Friday, November 20, 2015
Recently, I've seen the phrase holding space a lot. It resonates.
Heather Plett says this, "What does it mean to hold space for someone else? It means that we are willing to walk alongside another person in whatever journey they’re on without judging them, making them feel inadequate, trying to fix them, or trying to impact the outcome. When we hold space for other people, we open our hearts, offer unconditional support, and let go of judgement and control."
Ahhhh, I see. I don't need to fix everyone's problems? I can sit with them. I can cry with them. I can hold their hand.
Last night we had parent-teacher conferences. The last conference of the night took an unexpected turn when our student began to pour his heart out about all the hurt he had inside. It was like a dam of emotion and pain had been released. He admitted that he was putting on a happy face and acting like things were okay. They are SO not okay.
"You think I don't know, but I know everything." The mom had been valiantly trying to shield her son from some of the awful, but in the end, it doesn't work very well. Kids know.
Some of it will likely get better with time, but a big part of it won't. His mom said, "I give him permission to be this sad and this angry because what has happened is something that no child should have to go through. But what can I do?"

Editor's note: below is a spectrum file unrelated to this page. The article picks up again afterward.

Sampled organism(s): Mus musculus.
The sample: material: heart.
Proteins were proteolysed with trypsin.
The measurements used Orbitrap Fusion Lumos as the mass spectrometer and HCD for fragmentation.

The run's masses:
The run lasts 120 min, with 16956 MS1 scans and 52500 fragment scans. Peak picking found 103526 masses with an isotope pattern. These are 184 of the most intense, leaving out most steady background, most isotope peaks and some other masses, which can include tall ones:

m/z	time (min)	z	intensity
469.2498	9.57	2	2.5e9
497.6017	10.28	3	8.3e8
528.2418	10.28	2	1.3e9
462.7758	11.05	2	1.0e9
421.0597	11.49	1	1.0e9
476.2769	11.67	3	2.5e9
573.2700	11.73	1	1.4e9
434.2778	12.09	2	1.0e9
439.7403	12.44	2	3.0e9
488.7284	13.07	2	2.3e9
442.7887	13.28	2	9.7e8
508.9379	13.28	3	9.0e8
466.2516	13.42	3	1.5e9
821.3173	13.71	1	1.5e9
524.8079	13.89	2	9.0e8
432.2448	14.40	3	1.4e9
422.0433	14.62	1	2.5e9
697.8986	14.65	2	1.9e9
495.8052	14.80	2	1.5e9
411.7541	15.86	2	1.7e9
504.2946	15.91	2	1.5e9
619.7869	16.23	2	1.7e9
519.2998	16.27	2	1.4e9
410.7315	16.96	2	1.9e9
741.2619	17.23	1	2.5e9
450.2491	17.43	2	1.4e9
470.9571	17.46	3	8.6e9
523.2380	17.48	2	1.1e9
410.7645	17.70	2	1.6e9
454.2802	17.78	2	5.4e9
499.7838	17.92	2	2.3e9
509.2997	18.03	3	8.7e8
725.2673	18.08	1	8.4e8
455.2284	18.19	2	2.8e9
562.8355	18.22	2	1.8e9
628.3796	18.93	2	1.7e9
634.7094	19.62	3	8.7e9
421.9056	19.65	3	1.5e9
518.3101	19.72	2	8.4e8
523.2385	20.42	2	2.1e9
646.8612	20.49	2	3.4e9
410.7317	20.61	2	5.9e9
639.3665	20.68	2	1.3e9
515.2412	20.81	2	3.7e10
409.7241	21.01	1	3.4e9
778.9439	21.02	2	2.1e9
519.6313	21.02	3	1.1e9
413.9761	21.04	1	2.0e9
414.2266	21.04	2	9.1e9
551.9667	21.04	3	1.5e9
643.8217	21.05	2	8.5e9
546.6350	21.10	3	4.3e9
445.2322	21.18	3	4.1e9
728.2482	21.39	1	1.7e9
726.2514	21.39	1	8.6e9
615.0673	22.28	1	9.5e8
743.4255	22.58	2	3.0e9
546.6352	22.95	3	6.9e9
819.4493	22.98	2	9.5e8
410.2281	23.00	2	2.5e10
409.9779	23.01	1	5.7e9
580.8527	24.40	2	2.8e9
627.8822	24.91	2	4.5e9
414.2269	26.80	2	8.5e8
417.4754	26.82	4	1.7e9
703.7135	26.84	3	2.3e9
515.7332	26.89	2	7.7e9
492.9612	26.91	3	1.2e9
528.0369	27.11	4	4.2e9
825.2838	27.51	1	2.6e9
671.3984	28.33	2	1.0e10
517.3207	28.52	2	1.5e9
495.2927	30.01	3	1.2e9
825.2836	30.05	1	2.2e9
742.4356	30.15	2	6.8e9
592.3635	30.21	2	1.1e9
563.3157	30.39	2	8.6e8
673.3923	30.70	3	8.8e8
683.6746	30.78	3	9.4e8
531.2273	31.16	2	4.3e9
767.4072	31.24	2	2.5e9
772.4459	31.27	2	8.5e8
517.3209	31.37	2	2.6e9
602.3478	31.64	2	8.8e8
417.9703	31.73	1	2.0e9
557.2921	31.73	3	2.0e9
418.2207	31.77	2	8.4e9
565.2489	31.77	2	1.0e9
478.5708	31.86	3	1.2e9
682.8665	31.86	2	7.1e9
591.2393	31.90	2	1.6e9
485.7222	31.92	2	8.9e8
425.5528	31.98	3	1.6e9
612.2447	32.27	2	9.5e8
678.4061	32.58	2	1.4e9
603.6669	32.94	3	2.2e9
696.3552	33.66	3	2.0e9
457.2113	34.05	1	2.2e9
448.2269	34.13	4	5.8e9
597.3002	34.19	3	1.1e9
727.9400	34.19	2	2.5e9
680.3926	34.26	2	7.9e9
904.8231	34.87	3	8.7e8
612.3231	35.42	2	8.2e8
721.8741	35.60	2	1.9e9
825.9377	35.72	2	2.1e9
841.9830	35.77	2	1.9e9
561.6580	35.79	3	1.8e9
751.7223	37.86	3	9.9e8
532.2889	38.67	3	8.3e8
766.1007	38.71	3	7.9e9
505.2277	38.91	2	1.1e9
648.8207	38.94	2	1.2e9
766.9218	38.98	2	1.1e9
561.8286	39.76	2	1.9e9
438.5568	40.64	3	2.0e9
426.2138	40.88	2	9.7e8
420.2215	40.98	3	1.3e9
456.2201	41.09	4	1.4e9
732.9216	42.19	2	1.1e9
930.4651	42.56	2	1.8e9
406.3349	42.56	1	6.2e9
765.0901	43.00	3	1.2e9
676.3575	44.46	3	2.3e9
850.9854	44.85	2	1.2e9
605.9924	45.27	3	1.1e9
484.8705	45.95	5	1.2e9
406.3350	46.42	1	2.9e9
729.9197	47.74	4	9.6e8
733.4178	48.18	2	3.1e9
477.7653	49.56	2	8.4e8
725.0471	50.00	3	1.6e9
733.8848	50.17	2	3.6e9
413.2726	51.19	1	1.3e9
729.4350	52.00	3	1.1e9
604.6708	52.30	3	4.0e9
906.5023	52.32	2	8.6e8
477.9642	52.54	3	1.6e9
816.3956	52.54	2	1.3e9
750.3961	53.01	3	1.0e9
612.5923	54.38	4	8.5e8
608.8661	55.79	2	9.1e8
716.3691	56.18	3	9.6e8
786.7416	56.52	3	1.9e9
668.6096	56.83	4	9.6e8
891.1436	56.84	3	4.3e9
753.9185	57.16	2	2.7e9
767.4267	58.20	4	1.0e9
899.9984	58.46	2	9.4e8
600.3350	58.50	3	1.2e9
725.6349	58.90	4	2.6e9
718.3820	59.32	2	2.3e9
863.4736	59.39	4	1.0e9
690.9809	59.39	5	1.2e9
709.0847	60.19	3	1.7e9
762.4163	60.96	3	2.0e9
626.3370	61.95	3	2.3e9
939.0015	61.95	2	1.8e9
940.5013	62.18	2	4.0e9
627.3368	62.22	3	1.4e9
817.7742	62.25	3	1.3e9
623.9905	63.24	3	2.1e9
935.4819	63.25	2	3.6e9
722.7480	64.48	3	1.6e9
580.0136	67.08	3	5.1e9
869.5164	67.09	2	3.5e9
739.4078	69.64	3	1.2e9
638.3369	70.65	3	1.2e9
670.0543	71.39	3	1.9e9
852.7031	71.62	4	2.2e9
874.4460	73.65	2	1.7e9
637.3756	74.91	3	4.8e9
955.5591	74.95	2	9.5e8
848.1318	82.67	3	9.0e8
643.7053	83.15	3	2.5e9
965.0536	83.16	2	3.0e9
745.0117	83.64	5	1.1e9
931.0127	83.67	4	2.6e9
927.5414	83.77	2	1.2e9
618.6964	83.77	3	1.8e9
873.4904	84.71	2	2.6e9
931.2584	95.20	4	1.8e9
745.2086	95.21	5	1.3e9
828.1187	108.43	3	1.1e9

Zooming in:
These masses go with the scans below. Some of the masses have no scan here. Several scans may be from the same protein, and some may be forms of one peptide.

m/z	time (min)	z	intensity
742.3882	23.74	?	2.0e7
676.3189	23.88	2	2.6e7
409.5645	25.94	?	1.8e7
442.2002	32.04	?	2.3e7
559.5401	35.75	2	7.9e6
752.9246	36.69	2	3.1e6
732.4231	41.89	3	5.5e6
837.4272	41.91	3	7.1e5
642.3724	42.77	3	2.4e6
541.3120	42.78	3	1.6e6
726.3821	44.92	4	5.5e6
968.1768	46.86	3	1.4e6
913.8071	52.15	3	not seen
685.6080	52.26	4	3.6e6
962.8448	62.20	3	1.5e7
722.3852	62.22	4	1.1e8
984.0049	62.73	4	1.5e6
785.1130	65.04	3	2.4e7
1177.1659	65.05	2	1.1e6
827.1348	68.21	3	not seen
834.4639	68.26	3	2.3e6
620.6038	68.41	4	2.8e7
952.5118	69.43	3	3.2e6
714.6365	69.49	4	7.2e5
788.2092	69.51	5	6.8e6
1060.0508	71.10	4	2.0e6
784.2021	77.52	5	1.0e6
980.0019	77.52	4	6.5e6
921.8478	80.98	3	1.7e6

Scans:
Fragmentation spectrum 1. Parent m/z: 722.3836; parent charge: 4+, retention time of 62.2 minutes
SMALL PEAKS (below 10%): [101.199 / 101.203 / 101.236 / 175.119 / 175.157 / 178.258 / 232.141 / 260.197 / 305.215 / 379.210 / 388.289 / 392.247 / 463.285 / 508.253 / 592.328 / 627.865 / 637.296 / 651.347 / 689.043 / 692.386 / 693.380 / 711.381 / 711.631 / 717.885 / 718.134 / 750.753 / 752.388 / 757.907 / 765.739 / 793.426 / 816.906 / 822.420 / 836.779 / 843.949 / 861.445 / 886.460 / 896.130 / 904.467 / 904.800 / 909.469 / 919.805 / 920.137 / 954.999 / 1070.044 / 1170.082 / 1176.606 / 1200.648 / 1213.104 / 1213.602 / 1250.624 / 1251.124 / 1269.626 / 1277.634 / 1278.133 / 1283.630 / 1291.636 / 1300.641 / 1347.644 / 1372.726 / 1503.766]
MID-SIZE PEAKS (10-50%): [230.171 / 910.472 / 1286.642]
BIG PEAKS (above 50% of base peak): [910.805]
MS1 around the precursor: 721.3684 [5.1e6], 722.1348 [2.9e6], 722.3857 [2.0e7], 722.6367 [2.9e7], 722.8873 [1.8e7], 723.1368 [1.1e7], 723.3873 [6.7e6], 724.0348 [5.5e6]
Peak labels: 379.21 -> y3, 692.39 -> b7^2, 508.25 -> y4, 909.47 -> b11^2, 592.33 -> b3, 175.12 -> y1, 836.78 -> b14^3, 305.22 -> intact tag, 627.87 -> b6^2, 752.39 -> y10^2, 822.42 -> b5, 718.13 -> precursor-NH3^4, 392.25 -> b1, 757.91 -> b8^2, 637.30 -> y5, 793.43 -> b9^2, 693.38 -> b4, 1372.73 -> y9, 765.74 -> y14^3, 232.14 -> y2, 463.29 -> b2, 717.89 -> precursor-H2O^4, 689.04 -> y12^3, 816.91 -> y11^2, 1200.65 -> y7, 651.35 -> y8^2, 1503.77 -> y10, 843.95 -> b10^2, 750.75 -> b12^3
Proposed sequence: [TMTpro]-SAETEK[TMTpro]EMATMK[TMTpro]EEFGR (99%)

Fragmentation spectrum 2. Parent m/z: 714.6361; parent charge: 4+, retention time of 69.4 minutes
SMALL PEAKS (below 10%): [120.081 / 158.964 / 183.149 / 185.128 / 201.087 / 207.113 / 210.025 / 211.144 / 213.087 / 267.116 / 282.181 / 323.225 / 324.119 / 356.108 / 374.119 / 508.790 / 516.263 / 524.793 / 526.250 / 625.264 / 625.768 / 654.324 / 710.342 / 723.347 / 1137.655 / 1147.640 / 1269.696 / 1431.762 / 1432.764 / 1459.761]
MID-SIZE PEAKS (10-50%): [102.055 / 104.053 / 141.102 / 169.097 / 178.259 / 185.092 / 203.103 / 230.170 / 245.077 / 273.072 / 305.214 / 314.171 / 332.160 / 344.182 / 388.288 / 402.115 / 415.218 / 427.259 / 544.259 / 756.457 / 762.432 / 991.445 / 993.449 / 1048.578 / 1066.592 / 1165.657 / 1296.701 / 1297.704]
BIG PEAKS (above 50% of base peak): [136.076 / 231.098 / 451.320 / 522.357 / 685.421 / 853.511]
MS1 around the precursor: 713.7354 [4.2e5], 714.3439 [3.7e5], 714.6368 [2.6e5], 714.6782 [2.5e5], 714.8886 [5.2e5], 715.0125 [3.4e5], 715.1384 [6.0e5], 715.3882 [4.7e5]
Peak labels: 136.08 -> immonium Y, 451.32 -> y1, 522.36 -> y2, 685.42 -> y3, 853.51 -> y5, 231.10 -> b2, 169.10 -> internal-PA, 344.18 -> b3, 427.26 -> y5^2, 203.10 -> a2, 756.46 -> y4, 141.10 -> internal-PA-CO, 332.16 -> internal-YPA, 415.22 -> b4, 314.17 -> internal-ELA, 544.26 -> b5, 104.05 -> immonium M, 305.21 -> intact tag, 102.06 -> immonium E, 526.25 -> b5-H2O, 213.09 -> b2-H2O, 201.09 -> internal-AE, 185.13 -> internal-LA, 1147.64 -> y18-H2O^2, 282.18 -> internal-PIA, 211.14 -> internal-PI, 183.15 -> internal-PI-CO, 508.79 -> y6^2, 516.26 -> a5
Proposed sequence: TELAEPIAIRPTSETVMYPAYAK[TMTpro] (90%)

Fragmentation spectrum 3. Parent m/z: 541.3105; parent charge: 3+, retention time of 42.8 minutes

All you can do sometimes is be there for people. Walk alongside them. Tell them you're sorry they're hurting. Listen. Cry with them.
That is what my colleague did with this family for well over an hour last night. We held space. We told the mom and her son that we would be there for them, that we would do whatever we could that might help. But in the end, I know that just being a loving presence will be the greatest help.
There was one point of much-needed levity during this difficult conversation. The younger brother was there but he was immersed in a game on his Ipad. Suddenly he looked up to see his mom, brother, both teachers, and the interpreter all crying, very somber.
"What is this? What has happened to everyone?" he said looking around at all the tear-streaked faces, completely bewildered. We all laughed- It was pretty funny that it took him so long to notice something was going on. Laughter through tears.
I went to bed thinking about this family I woke up thinking about this family. Oh, how I wish I could fix all their problems.
More advice from Heather Plett: "Create a space where people feel safe enough to fall apart without fearing that this will leave them permanently broken or that they will be shamed by others."
In the end, I believe it was such a good and healthy thing for our student to get all of this out. I can take some solace that we have created the environment in our center that would lead to him feeling safe enough to break open like he did. I give my colleague, who spends the majority of time with this student, enormous credit for creating this atmosphere. It's one of the things she does best and most beautifully.
So, for now, holding space will have to be enough. And, it's a lot. It really is.
How to Hold Space for Others by Heather Plett
How to Hold Space for Yourself First by Heather Plett